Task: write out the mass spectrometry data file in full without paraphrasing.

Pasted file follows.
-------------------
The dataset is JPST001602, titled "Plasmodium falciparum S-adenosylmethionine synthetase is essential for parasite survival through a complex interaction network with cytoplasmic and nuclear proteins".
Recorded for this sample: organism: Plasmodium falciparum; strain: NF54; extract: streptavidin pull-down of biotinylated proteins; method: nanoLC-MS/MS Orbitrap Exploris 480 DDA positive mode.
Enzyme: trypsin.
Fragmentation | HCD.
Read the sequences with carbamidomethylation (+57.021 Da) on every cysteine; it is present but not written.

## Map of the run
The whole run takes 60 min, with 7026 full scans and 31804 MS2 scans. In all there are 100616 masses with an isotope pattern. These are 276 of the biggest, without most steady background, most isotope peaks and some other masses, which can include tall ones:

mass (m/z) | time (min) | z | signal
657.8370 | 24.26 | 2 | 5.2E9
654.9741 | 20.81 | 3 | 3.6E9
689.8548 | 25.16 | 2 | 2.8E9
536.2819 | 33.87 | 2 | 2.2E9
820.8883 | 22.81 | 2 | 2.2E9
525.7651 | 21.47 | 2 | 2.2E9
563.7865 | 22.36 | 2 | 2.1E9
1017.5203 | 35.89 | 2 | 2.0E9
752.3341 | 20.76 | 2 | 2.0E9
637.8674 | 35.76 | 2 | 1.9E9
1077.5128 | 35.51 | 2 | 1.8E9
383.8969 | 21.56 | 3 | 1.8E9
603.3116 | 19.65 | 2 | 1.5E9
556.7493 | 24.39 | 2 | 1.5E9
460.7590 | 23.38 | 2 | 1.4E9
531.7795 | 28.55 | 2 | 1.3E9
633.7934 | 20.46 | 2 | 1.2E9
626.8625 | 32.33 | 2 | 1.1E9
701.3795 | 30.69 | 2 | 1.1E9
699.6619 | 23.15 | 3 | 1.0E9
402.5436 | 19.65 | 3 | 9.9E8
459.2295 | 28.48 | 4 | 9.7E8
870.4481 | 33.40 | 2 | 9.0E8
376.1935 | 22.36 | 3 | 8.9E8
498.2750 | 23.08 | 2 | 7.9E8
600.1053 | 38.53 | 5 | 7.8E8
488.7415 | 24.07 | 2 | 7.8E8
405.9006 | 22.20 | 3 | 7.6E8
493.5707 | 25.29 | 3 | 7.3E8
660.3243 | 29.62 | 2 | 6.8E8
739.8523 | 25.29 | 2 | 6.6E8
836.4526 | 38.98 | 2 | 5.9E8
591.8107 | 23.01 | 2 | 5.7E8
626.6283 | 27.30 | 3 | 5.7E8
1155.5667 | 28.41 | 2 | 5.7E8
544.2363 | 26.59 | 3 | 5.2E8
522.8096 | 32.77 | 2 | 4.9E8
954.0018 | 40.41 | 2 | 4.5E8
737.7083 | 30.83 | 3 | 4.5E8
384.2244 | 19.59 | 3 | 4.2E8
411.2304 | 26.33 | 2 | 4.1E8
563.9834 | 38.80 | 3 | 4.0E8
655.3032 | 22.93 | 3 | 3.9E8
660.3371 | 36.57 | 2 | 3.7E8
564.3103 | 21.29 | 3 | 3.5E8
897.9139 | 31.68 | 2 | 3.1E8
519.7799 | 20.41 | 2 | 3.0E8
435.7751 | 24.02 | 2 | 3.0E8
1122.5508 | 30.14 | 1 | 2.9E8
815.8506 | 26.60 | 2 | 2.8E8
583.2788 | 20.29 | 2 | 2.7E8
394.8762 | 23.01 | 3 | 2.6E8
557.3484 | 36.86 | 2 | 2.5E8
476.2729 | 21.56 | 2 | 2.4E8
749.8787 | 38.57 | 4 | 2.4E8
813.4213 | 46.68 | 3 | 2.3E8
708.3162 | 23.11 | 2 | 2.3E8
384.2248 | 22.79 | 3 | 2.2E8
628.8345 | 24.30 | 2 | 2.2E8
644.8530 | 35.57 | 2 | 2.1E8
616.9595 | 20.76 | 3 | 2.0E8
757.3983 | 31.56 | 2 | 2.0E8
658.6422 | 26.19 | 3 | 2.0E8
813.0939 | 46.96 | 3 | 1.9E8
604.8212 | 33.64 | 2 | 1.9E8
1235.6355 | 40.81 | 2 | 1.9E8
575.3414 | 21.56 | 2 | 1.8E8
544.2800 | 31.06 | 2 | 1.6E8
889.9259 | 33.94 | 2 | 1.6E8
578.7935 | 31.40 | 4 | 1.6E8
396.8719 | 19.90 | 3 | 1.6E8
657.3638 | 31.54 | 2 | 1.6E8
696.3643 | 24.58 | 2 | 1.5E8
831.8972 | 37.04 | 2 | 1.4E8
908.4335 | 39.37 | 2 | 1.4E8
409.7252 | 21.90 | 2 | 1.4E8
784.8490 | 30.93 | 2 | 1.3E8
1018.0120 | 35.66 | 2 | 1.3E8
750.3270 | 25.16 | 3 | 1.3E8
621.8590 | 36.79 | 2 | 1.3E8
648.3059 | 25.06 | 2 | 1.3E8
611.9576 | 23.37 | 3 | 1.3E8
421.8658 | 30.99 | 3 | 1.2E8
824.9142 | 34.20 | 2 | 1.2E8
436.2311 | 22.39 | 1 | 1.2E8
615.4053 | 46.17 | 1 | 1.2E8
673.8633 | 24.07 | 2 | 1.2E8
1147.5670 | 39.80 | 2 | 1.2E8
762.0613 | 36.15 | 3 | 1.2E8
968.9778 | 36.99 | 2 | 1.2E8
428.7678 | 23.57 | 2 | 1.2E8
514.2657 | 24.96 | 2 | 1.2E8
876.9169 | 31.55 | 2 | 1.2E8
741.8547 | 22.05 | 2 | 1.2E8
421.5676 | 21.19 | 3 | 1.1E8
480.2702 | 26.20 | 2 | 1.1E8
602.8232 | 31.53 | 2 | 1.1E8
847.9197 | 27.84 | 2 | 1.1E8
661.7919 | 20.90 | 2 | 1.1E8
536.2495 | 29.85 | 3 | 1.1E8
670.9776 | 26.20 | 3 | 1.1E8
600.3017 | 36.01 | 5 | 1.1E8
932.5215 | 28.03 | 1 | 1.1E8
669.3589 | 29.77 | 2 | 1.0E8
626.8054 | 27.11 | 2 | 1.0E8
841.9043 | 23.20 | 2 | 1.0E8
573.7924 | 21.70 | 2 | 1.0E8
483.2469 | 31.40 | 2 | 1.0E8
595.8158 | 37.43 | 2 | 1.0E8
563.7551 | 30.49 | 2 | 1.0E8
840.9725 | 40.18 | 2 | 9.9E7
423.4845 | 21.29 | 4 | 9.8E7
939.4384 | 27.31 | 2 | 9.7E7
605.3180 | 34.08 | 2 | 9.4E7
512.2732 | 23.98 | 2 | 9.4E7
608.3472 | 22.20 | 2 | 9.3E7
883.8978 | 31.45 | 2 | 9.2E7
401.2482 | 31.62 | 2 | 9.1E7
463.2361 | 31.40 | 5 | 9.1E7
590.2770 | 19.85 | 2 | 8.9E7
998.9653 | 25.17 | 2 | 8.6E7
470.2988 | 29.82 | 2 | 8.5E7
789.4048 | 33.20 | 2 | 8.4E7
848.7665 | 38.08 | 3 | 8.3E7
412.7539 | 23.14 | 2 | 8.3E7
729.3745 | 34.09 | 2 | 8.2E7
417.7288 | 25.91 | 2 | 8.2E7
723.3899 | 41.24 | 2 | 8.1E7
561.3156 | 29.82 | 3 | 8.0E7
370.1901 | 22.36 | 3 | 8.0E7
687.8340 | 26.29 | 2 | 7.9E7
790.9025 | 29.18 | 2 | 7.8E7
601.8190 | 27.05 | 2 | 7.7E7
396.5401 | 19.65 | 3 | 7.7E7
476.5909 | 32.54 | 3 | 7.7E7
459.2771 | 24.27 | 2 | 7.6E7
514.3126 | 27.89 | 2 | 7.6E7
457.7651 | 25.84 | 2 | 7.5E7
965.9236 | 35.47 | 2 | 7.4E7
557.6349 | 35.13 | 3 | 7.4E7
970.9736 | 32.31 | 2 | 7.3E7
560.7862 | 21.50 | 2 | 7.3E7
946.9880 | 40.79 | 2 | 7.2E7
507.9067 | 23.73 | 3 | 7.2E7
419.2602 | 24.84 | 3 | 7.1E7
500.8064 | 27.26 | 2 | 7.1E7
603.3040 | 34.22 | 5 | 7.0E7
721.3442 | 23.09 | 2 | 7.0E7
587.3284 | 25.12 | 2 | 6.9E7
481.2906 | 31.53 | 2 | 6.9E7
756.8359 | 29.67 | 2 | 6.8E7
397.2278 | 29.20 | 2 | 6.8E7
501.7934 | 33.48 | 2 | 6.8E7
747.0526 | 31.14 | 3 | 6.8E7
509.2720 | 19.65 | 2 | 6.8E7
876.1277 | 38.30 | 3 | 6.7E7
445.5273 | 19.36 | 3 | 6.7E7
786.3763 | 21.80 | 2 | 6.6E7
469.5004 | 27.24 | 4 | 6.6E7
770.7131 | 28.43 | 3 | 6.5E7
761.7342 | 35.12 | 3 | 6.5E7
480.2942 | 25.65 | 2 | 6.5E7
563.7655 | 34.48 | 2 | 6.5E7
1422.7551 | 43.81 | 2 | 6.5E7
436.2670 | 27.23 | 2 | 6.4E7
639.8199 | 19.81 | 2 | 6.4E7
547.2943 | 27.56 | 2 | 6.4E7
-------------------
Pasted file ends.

The dataset is JPST001602, titled "Plasmodium falciparum S-adenosylmethionine synthetase is essential for parasite survival through a complex interaction network with cytoplasmic and nuclear proteins".
Recorded for this sample: organism: Plasmodium falciparum; strain: NF54; extract: streptavidin pull-down of biotinylated proteins; method: nanoLC-MS/MS Orbitrap Exploris 480 DDA positive mode.
Enzyme: trypsin.
Fragmentation | HCD.
Read the sequences with carbamidomethylation (+57.021 Da) on every cysteine; it is present but not written.

## Map of the run
The whole run takes 60 min, with 7026 full scans and 31804 MS2 scans. In all there are 100616 masses with an isotope pattern. These are 276 of the biggest, without most steady background, most isotope peaks and some other masses, which can include tall ones:

mass (m/z) | time (min) | z | signal
657.8370 | 24.26 | 2 | 5.2E9
654.9741 | 20.81 | 3 | 3.6E9
689.8548 | 25.16 | 2 | 2.8E9
536.2819 | 33.87 | 2 | 2.2E9
820.8883 | 22.81 | 2 | 2.2E9
525.7651 | 21.47 | 2 | 2.2E9
563.7865 | 22.36 | 2 | 2.1E9
1017.5203 | 35.89 | 2 | 2.0E9
752.3341 | 20.76 | 2 | 2.0E9
637.8674 | 35.76 | 2 | 1.9E9
1077.5128 | 35.51 | 2 | 1.8E9
383.8969 | 21.56 | 3 | 1.8E9
603.3116 | 19.65 | 2 | 1.5E9
556.7493 | 24.39 | 2 | 1.5E9
460.7590 | 23.38 | 2 | 1.4E9
531.7795 | 28.55 | 2 | 1.3E9
633.7934 | 20.46 | 2 | 1.2E9
626.8625 | 32.33 | 2 | 1.1E9
701.3795 | 30.69 | 2 | 1.1E9
699.6619 | 23.15 | 3 | 1.0E9
402.5436 | 19.65 | 3 | 9.9E8
459.2295 | 28.48 | 4 | 9.7E8
870.4481 | 33.40 | 2 | 9.0E8
376.1935 | 22.36 | 3 | 8.9E8
498.2750 | 23.08 | 2 | 7.9E8
600.1053 | 38.53 | 5 | 7.8E8
488.7415 | 24.07 | 2 | 7.8E8
405.9006 | 22.20 | 3 | 7.6E8
493.5707 | 25.29 | 3 | 7.3E8
660.3243 | 29.62 | 2 | 6.8E8
739.8523 | 25.29 | 2 | 6.6E8
836.4526 | 38.98 | 2 | 5.9E8
591.8107 | 23.01 | 2 | 5.7E8
626.6283 | 27.30 | 3 | 5.7E8
1155.5667 | 28.41 | 2 | 5.7E8
544.2363 | 26.59 | 3 | 5.2E8
522.8096 | 32.77 | 2 | 4.9E8
954.0018 | 40.41 | 2 | 4.5E8
737.7083 | 30.83 | 3 | 4.5E8
384.2244 | 19.59 | 3 | 4.2E8
411.2304 | 26.33 | 2 | 4.1E8
563.9834 | 38.80 | 3 | 4.0E8
655.3032 | 22.93 | 3 | 3.9E8
660.3371 | 36.57 | 2 | 3.7E8
564.3103 | 21.29 | 3 | 3.5E8
897.9139 | 31.68 | 2 | 3.1E8
519.7799 | 20.41 | 2 | 3.0E8
435.7751 | 24.02 | 2 | 3.0E8
1122.5508 | 30.14 | 1 | 2.9E8
815.8506 | 26.60 | 2 | 2.8E8
583.2788 | 20.29 | 2 | 2.7E8
394.8762 | 23.01 | 3 | 2.6E8
557.3484 | 36.86 | 2 | 2.5E8
476.2729 | 21.56 | 2 | 2.4E8
749.8787 | 38.57 | 4 | 2.4E8
813.4213 | 46.68 | 3 | 2.3E8
708.3162 | 23.11 | 2 | 2.3E8
384.2248 | 22.79 | 3 | 2.2E8
628.8345 | 24.30 | 2 | 2.2E8
644.8530 | 35.57 | 2 | 2.1E8
616.9595 | 20.76 | 3 | 2.0E8
757.3983 | 31.56 | 2 | 2.0E8
658.6422 | 26.19 | 3 | 2.0E8
813.0939 | 46.96 | 3 | 1.9E8
604.8212 | 33.64 | 2 | 1.9E8
1235.6355 | 40.81 | 2 | 1.9E8
575.3414 | 21.56 | 2 | 1.8E8
544.2800 | 31.06 | 2 | 1.6E8
889.9259 | 33.94 | 2 | 1.6E8
578.7935 | 31.40 | 4 | 1.6E8
396.8719 | 19.90 | 3 | 1.6E8
657.3638 | 31.54 | 2 | 1.6E8
696.3643 | 24.58 | 2 | 1.5E8
831.8972 | 37.04 | 2 | 1.4E8
908.4335 | 39.37 | 2 | 1.4E8
409.7252 | 21.90 | 2 | 1.4E8
784.8490 | 30.93 | 2 | 1.3E8
1018.0120 | 35.66 | 2 | 1.3E8
750.3270 | 25.16 | 3 | 1.3E8
621.8590 | 36.79 | 2 | 1.3E8
648.3059 | 25.06 | 2 | 1.3E8
611.9576 | 23.37 | 3 | 1.3E8
421.8658 | 30.99 | 3 | 1.2E8
824.9142 | 34.20 | 2 | 1.2E8
436.2311 | 22.39 | 1 | 1.2E8
615.4053 | 46.17 | 1 | 1.2E8
673.8633 | 24.07 | 2 | 1.2E8
1147.5670 | 39.80 | 2 | 1.2E8
762.0613 | 36.15 | 3 | 1.2E8
968.9778 | 36.99 | 2 | 1.2E8
428.7678 | 23.57 | 2 | 1.2E8
514.2657 | 24.96 | 2 | 1.2E8
876.9169 | 31.55 | 2 | 1.2E8
741.8547 | 22.05 | 2 | 1.2E8
421.5676 | 21.19 | 3 | 1.1E8
480.2702 | 26.20 | 2 | 1.1E8
602.8232 | 31.53 | 2 | 1.1E8
847.9197 | 27.84 | 2 | 1.1E8
661.7919 | 20.90 | 2 | 1.1E8
536.2495 | 29.85 | 3 | 1.1E8
670.9776 | 26.20 | 3 | 1.1E8
600.3017 | 36.01 | 5 | 1.1E8
932.5215 | 28.03 | 1 | 1.1E8
669.3589 | 29.77 | 2 | 1.0E8
626.8054 | 27.11 | 2 | 1.0E8
841.9043 | 23.20 | 2 | 1.0E8
573.7924 | 21.70 | 2 | 1.0E8
483.2469 | 31.40 | 2 | 1.0E8
595.8158 | 37.43 | 2 | 1.0E8
563.7551 | 30.49 | 2 | 1.0E8
840.9725 | 40.18 | 2 | 9.9E7
423.4845 | 21.29 | 4 | 9.8E7
939.4384 | 27.31 | 2 | 9.7E7
605.3180 | 34.08 | 2 | 9.4E7
512.2732 | 23.98 | 2 | 9.4E7
608.3472 | 22.20 | 2 | 9.3E7
883.8978 | 31.45 | 2 | 9.2E7
401.2482 | 31.62 | 2 | 9.1E7
463.2361 | 31.40 | 5 | 9.1E7
590.2770 | 19.85 | 2 | 8.9E7
998.9653 | 25.17 | 2 | 8.6E7
470.2988 | 29.82 | 2 | 8.5E7
789.4048 | 33.20 | 2 | 8.4E7
848.7665 | 38.08 | 3 | 8.3E7
412.7539 | 23.14 | 2 | 8.3E7
729.3745 | 34.09 | 2 | 8.2E7
417.7288 | 25.91 | 2 | 8.2E7
723.3899 | 41.24 | 2 | 8.1E7
561.3156 | 29.82 | 3 | 8.0E7
370.1901 | 22.36 | 3 | 8.0E7
687.8340 | 26.29 | 2 | 7.9E7
790.9025 | 29.18 | 2 | 7.8E7
601.8190 | 27.05 | 2 | 7.7E7
396.5401 | 19.65 | 3 | 7.7E7
476.5909 | 32.54 | 3 | 7.7E7
459.2771 | 24.27 | 2 | 7.6E7
514.3126 | 27.89 | 2 | 7.6E7
457.7651 | 25.84 | 2 | 7.5E7
965.9236 | 35.47 | 2 | 7.4E7
557.6349 | 35.13 | 3 | 7.4E7
970.9736 | 32.31 | 2 | 7.3E7
560.7862 | 21.50 | 2 | 7.3E7
946.9880 | 40.79 | 2 | 7.2E7
507.9067 | 23.73 | 3 | 7.2E7
419.2602 | 24.84 | 3 | 7.1E7
500.8064 | 27.26 | 2 | 7.1E7
603.3040 | 34.22 | 5 | 7.0E7
721.3442 | 23.09 | 2 | 7.0E7
587.3284 | 25.12 | 2 | 6.9E7
481.2906 | 31.53 | 2 | 6.9E7
756.8359 | 29.67 | 2 | 6.8E7
397.2278 | 29.20 | 2 | 6.8E7
501.7934 | 33.48 | 2 | 6.8E7
747.0526 | 31.14 | 3 | 6.8E7
509.2720 | 19.65 | 2 | 6.8E7
876.1277 | 38.30 | 3 | 6.7E7
445.5273 | 19.36 | 3 | 6.7E7
786.3763 | 21.80 | 2 | 6.6E7
469.5004 | 27.24 | 4 | 6.6E7
770.7131 | 28.43 | 3 | 6.5E7
761.7342 | 35.12 | 3 | 6.5E7
480.2942 | 25.65 | 2 | 6.5E7
563.7655 | 34.48 | 2 | 6.5E7
1422.7551 | 43.81 | 2 | 6.5E7
436.2670 | 27.23 | 2 | 6.4E7
639.8199 | 19.81 | 2 | 6.4E7
547.2943 | 27.56 | 2 | 6.4E7